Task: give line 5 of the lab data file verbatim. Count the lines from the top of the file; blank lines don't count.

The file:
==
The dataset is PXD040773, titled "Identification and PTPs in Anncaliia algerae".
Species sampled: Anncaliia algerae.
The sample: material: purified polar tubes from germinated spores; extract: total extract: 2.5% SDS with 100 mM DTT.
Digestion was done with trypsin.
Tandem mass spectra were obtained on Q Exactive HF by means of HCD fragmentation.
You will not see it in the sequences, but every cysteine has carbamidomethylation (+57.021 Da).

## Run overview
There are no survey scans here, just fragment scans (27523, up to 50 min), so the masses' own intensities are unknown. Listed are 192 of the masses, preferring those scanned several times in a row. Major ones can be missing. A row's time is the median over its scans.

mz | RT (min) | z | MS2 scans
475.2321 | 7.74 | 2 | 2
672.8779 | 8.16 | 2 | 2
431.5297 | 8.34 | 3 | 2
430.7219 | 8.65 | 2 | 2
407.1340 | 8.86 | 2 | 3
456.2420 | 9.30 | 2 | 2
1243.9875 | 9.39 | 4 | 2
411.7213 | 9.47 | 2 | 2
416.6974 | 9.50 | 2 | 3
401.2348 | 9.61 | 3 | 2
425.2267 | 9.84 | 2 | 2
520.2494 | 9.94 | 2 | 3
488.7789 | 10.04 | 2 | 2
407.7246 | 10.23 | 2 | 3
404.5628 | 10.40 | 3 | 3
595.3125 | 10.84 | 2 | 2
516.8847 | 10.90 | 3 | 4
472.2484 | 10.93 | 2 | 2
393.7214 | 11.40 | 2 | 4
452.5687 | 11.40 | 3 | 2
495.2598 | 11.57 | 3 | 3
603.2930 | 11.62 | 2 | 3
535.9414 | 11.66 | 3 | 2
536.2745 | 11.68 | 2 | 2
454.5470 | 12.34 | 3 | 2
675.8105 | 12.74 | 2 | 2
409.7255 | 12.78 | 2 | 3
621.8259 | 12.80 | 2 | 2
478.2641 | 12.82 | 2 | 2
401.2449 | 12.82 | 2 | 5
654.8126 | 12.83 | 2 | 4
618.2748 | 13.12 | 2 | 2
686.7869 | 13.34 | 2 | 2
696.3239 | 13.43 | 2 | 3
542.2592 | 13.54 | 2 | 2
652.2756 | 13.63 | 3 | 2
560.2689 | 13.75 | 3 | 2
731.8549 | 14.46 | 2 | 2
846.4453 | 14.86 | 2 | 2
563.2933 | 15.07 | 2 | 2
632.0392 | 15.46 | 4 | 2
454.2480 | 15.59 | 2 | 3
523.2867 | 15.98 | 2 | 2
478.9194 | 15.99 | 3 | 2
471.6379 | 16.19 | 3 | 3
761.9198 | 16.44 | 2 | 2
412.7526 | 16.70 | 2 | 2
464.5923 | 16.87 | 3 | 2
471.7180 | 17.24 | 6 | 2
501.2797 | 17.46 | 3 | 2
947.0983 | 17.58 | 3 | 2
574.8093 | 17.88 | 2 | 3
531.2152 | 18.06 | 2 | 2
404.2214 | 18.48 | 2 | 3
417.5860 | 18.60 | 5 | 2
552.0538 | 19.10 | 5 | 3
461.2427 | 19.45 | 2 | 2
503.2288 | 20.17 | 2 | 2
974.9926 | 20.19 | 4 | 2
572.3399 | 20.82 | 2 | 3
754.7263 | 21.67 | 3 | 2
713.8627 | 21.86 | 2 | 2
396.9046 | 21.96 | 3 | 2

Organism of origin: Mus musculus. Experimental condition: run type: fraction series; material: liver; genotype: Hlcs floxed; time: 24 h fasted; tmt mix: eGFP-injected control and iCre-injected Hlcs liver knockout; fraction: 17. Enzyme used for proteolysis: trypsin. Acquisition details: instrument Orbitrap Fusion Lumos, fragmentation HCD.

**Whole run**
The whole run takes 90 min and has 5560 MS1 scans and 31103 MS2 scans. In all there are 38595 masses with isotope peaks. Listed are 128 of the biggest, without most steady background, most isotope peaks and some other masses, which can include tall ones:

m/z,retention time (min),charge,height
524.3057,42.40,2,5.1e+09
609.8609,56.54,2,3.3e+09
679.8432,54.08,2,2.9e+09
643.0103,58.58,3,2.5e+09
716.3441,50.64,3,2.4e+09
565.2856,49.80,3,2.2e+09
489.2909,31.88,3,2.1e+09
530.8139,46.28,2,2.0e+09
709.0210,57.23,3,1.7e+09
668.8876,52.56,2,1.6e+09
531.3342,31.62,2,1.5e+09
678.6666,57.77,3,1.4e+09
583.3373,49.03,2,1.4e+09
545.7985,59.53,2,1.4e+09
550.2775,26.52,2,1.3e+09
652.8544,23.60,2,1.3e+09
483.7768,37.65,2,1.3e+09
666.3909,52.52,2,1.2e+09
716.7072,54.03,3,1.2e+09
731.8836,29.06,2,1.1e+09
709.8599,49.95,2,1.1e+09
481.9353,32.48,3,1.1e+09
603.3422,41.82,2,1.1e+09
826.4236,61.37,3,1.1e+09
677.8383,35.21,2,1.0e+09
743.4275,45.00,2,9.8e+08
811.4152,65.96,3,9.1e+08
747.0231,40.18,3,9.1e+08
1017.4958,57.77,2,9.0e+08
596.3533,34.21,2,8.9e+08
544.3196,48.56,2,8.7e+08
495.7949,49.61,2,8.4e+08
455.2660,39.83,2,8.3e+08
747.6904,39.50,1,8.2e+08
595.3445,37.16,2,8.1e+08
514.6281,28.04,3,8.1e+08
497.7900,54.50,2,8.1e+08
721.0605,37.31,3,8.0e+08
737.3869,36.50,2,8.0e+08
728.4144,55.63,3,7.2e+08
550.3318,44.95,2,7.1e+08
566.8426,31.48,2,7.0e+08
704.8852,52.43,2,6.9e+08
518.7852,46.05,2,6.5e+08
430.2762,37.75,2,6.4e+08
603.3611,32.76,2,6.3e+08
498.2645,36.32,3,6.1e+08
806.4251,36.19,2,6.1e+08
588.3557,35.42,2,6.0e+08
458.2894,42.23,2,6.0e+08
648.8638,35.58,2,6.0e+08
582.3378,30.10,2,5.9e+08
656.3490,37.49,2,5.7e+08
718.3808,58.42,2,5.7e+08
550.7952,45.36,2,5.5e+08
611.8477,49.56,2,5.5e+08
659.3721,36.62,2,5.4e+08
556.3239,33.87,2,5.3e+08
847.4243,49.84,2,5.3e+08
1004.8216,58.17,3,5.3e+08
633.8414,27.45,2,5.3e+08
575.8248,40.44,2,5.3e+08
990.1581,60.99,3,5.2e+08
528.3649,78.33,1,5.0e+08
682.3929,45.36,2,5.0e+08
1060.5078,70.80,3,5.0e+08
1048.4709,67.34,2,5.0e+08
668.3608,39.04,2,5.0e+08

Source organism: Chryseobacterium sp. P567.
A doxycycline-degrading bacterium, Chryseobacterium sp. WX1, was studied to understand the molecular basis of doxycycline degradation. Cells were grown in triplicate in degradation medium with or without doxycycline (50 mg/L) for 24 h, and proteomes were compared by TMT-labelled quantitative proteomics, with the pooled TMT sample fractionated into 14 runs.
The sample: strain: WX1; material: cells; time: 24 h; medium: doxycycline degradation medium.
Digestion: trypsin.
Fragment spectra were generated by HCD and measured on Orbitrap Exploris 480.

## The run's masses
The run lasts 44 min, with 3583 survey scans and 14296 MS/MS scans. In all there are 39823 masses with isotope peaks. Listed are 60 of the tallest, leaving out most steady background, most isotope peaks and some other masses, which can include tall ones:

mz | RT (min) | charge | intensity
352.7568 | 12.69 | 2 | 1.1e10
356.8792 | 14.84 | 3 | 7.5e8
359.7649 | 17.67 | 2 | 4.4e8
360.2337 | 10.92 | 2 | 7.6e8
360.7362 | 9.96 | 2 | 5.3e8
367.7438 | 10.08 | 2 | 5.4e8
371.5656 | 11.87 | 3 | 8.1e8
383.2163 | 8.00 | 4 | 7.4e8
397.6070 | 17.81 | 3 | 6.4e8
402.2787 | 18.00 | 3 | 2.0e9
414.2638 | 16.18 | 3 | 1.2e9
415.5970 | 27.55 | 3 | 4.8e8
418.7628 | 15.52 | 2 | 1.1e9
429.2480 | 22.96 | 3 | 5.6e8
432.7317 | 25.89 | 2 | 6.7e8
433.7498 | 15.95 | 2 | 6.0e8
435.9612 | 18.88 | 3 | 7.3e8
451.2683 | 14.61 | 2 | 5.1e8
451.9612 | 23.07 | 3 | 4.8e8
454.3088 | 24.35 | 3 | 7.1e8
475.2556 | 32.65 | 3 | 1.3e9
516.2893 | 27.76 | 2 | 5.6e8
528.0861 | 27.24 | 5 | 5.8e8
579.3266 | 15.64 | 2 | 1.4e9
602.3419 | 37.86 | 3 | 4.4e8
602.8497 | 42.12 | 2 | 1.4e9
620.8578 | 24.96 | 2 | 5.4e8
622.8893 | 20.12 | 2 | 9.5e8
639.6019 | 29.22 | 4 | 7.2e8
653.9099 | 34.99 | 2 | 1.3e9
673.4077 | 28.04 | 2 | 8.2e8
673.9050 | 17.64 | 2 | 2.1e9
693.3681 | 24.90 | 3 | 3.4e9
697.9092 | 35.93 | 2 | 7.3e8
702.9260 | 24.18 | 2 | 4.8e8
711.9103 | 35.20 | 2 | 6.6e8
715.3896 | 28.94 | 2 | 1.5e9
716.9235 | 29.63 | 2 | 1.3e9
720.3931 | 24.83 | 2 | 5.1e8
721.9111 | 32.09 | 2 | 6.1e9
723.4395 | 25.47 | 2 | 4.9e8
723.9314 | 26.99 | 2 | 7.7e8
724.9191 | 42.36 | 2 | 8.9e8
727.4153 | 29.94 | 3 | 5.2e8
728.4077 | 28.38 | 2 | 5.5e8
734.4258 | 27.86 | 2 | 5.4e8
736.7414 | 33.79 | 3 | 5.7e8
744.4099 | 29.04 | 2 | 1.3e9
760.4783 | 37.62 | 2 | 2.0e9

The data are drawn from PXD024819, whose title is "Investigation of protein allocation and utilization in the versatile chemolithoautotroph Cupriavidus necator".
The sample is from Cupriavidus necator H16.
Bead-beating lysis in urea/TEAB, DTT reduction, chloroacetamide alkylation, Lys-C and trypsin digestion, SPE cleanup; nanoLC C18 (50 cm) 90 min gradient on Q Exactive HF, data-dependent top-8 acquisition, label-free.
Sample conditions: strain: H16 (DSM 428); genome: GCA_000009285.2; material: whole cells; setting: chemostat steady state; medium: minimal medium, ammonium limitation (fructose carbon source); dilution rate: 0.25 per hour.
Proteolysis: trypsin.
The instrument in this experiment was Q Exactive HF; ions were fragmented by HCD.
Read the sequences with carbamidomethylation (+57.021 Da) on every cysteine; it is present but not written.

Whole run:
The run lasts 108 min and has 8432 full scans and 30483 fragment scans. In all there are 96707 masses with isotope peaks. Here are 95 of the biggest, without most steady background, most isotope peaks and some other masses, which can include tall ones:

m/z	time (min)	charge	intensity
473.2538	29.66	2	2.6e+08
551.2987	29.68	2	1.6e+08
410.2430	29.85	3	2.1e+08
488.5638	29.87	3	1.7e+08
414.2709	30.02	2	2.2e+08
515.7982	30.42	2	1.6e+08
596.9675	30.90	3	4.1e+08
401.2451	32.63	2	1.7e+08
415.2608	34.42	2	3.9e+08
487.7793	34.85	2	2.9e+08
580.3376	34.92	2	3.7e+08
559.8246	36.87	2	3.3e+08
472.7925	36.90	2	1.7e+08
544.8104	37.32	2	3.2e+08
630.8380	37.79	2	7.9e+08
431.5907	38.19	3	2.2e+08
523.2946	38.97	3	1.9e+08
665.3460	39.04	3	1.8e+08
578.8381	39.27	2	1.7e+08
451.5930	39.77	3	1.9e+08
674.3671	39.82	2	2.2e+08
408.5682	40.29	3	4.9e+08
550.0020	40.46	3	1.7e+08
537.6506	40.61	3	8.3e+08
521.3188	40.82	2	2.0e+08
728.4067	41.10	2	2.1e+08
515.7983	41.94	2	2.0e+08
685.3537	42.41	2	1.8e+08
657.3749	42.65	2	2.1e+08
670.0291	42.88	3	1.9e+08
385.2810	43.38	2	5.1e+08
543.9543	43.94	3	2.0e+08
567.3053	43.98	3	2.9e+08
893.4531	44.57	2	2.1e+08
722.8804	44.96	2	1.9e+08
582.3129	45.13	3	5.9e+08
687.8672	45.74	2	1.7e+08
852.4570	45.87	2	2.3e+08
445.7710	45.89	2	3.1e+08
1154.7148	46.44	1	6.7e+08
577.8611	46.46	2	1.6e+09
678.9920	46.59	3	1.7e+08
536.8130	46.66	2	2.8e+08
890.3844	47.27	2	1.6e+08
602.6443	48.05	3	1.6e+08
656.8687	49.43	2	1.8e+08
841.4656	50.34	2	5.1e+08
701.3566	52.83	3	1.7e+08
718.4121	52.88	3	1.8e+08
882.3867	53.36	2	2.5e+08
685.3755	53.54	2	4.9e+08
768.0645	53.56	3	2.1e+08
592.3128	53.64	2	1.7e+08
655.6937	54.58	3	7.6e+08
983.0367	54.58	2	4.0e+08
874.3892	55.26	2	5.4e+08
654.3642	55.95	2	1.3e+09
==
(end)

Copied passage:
Tandem mass spectra were obtained on Q Exactive HF by means of HCD fragmentation.